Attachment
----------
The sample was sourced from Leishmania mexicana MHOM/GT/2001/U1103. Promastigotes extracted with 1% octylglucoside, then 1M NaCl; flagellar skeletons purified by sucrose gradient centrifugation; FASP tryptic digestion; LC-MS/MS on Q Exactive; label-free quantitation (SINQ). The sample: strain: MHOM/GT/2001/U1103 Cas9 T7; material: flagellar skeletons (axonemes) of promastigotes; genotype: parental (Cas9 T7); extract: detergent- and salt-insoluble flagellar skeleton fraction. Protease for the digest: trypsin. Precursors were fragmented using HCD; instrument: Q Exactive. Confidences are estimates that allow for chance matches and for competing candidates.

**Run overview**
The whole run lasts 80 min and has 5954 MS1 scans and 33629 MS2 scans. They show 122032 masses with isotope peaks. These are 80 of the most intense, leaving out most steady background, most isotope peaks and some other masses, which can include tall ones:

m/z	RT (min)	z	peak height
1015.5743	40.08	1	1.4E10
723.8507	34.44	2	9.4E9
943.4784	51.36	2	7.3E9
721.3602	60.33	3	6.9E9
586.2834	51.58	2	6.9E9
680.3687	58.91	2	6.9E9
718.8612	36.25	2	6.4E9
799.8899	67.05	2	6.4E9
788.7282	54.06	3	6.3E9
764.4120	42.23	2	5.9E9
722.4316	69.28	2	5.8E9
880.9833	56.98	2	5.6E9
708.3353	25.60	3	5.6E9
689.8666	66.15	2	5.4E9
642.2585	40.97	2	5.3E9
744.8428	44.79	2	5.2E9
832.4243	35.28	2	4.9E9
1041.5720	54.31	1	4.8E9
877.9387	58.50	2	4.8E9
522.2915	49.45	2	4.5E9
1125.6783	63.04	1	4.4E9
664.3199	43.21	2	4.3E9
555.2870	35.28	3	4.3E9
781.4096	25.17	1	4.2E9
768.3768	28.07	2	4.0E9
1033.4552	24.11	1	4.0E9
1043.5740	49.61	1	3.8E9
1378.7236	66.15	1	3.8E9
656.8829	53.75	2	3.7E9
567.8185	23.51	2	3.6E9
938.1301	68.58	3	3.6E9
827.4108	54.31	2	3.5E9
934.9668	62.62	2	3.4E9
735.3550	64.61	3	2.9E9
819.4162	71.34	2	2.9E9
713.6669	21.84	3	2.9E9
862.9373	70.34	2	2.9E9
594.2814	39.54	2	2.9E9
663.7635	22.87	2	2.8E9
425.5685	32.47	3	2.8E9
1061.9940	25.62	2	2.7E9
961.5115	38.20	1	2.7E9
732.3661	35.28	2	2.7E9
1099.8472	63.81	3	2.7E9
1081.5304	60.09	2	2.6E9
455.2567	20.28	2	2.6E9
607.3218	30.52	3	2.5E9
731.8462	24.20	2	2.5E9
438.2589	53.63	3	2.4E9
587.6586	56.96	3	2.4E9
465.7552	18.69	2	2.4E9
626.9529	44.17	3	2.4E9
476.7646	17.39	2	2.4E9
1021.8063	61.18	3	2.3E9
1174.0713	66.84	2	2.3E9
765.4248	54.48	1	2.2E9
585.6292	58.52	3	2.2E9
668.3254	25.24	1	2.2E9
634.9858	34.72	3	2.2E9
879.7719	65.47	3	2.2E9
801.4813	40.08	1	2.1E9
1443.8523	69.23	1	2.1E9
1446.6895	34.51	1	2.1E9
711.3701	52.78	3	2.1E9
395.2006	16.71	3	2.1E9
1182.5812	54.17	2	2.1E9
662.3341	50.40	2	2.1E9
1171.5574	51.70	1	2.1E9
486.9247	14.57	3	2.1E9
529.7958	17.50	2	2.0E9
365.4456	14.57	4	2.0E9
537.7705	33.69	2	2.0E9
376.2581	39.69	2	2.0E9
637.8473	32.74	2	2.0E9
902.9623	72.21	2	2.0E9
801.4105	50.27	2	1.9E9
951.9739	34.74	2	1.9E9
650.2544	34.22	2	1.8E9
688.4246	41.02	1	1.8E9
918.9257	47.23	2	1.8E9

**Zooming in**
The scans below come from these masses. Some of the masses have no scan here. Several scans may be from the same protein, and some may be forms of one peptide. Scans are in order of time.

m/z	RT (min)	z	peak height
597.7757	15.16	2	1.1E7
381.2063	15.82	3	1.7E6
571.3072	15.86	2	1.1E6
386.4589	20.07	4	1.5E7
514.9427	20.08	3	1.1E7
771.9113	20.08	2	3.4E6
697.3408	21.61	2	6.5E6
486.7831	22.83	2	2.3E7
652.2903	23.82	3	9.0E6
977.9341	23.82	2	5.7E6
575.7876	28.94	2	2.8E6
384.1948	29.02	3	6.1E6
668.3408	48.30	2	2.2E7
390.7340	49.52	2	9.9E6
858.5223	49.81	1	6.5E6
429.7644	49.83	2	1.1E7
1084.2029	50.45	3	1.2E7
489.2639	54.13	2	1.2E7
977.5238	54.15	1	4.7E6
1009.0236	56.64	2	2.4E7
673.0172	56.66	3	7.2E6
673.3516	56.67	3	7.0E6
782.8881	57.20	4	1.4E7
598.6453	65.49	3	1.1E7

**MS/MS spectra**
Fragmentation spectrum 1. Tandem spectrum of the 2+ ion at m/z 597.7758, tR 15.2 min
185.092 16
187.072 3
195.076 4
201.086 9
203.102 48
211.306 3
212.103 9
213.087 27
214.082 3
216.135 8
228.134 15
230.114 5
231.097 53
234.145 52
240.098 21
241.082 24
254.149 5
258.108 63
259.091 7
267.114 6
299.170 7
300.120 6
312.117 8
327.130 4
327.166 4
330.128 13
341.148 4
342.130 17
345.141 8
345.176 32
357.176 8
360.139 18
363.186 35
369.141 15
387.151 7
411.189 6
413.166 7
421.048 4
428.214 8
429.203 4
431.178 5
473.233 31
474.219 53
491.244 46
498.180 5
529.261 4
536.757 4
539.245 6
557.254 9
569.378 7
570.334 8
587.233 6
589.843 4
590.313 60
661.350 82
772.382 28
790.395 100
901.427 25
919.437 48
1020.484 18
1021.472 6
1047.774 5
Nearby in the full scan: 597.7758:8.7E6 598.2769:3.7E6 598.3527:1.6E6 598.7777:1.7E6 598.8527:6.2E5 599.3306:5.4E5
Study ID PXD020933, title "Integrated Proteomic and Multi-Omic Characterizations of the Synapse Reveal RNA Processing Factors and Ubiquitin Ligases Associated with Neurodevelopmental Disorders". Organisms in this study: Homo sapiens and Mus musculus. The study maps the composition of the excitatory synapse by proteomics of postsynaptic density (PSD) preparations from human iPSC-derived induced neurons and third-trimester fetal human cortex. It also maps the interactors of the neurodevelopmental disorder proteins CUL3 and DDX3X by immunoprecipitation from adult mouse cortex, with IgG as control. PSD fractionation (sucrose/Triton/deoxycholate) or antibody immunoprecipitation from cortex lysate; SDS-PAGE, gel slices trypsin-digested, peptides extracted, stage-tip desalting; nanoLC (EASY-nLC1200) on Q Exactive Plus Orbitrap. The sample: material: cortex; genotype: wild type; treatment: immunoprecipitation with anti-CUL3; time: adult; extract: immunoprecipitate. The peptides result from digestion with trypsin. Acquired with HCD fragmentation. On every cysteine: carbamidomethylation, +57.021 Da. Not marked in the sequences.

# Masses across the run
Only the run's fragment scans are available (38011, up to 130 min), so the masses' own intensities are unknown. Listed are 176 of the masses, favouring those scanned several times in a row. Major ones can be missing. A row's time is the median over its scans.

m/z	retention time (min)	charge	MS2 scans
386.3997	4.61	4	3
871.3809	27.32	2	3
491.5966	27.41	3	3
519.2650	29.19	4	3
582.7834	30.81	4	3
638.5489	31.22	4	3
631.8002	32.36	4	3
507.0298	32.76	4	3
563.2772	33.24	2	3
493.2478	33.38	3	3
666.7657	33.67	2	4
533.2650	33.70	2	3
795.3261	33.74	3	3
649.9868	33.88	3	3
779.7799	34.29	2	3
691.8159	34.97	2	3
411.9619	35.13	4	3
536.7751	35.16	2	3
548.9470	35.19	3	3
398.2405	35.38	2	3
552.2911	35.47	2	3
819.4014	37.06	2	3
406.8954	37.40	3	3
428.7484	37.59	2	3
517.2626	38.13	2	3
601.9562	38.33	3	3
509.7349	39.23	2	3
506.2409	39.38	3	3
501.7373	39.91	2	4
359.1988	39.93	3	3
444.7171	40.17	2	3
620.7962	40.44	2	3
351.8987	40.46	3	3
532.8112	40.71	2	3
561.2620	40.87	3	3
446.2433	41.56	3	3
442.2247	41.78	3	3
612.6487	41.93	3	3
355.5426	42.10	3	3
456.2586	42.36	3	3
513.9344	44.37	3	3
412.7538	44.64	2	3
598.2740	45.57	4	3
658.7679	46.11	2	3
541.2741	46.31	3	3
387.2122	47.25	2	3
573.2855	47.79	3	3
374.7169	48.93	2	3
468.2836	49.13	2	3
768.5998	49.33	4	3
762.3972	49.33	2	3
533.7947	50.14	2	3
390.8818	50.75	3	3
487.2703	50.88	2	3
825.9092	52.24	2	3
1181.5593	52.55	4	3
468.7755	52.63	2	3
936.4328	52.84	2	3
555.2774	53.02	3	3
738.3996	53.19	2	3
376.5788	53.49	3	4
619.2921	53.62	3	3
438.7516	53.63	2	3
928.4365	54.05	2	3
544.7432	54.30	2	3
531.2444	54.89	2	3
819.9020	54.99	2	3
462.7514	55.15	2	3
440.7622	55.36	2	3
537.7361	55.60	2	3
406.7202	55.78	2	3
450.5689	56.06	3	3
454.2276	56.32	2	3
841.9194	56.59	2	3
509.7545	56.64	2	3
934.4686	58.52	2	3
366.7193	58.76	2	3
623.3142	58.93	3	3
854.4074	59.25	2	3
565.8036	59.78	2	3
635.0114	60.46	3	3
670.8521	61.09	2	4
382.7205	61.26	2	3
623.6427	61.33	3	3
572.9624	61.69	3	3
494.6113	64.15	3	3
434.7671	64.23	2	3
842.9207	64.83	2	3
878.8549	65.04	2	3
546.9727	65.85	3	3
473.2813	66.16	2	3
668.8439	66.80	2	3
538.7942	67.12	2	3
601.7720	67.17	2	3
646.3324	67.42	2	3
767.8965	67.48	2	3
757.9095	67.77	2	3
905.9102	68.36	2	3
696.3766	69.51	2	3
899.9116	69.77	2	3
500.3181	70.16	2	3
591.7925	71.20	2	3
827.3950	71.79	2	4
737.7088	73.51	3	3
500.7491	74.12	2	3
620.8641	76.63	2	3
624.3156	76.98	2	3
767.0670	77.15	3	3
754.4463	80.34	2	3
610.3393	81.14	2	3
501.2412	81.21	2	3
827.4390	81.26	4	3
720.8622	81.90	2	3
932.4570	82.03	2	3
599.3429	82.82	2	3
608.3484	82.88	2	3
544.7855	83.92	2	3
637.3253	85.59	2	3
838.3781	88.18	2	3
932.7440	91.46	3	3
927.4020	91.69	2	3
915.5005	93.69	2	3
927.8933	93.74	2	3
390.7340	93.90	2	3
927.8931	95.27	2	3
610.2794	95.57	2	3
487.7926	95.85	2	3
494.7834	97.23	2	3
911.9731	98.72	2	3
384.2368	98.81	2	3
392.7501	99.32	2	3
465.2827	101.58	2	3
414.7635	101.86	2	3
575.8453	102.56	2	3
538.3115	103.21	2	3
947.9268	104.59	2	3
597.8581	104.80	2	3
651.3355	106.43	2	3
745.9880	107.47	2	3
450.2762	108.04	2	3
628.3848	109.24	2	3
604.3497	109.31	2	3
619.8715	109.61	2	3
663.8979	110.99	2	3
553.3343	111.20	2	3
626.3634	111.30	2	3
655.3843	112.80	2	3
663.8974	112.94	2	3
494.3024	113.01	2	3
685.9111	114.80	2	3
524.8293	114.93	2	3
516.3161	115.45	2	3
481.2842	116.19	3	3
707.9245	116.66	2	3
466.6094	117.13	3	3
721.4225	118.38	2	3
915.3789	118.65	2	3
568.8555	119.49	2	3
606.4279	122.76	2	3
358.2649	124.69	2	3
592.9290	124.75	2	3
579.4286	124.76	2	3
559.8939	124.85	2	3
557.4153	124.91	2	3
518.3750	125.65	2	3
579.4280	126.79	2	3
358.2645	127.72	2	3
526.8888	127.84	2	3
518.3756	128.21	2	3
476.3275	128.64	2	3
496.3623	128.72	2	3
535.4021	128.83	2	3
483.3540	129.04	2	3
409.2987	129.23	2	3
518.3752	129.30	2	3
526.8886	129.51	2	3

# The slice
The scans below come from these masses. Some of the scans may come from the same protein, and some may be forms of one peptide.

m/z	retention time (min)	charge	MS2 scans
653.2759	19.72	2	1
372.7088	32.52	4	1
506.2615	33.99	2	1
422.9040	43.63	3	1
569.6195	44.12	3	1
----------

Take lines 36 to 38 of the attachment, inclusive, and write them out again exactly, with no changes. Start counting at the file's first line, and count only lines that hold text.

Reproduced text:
827.4108	54.31	2	3.5E9
934.9668	62.62	2	3.4E9
735.3550	64.61	3	2.9E9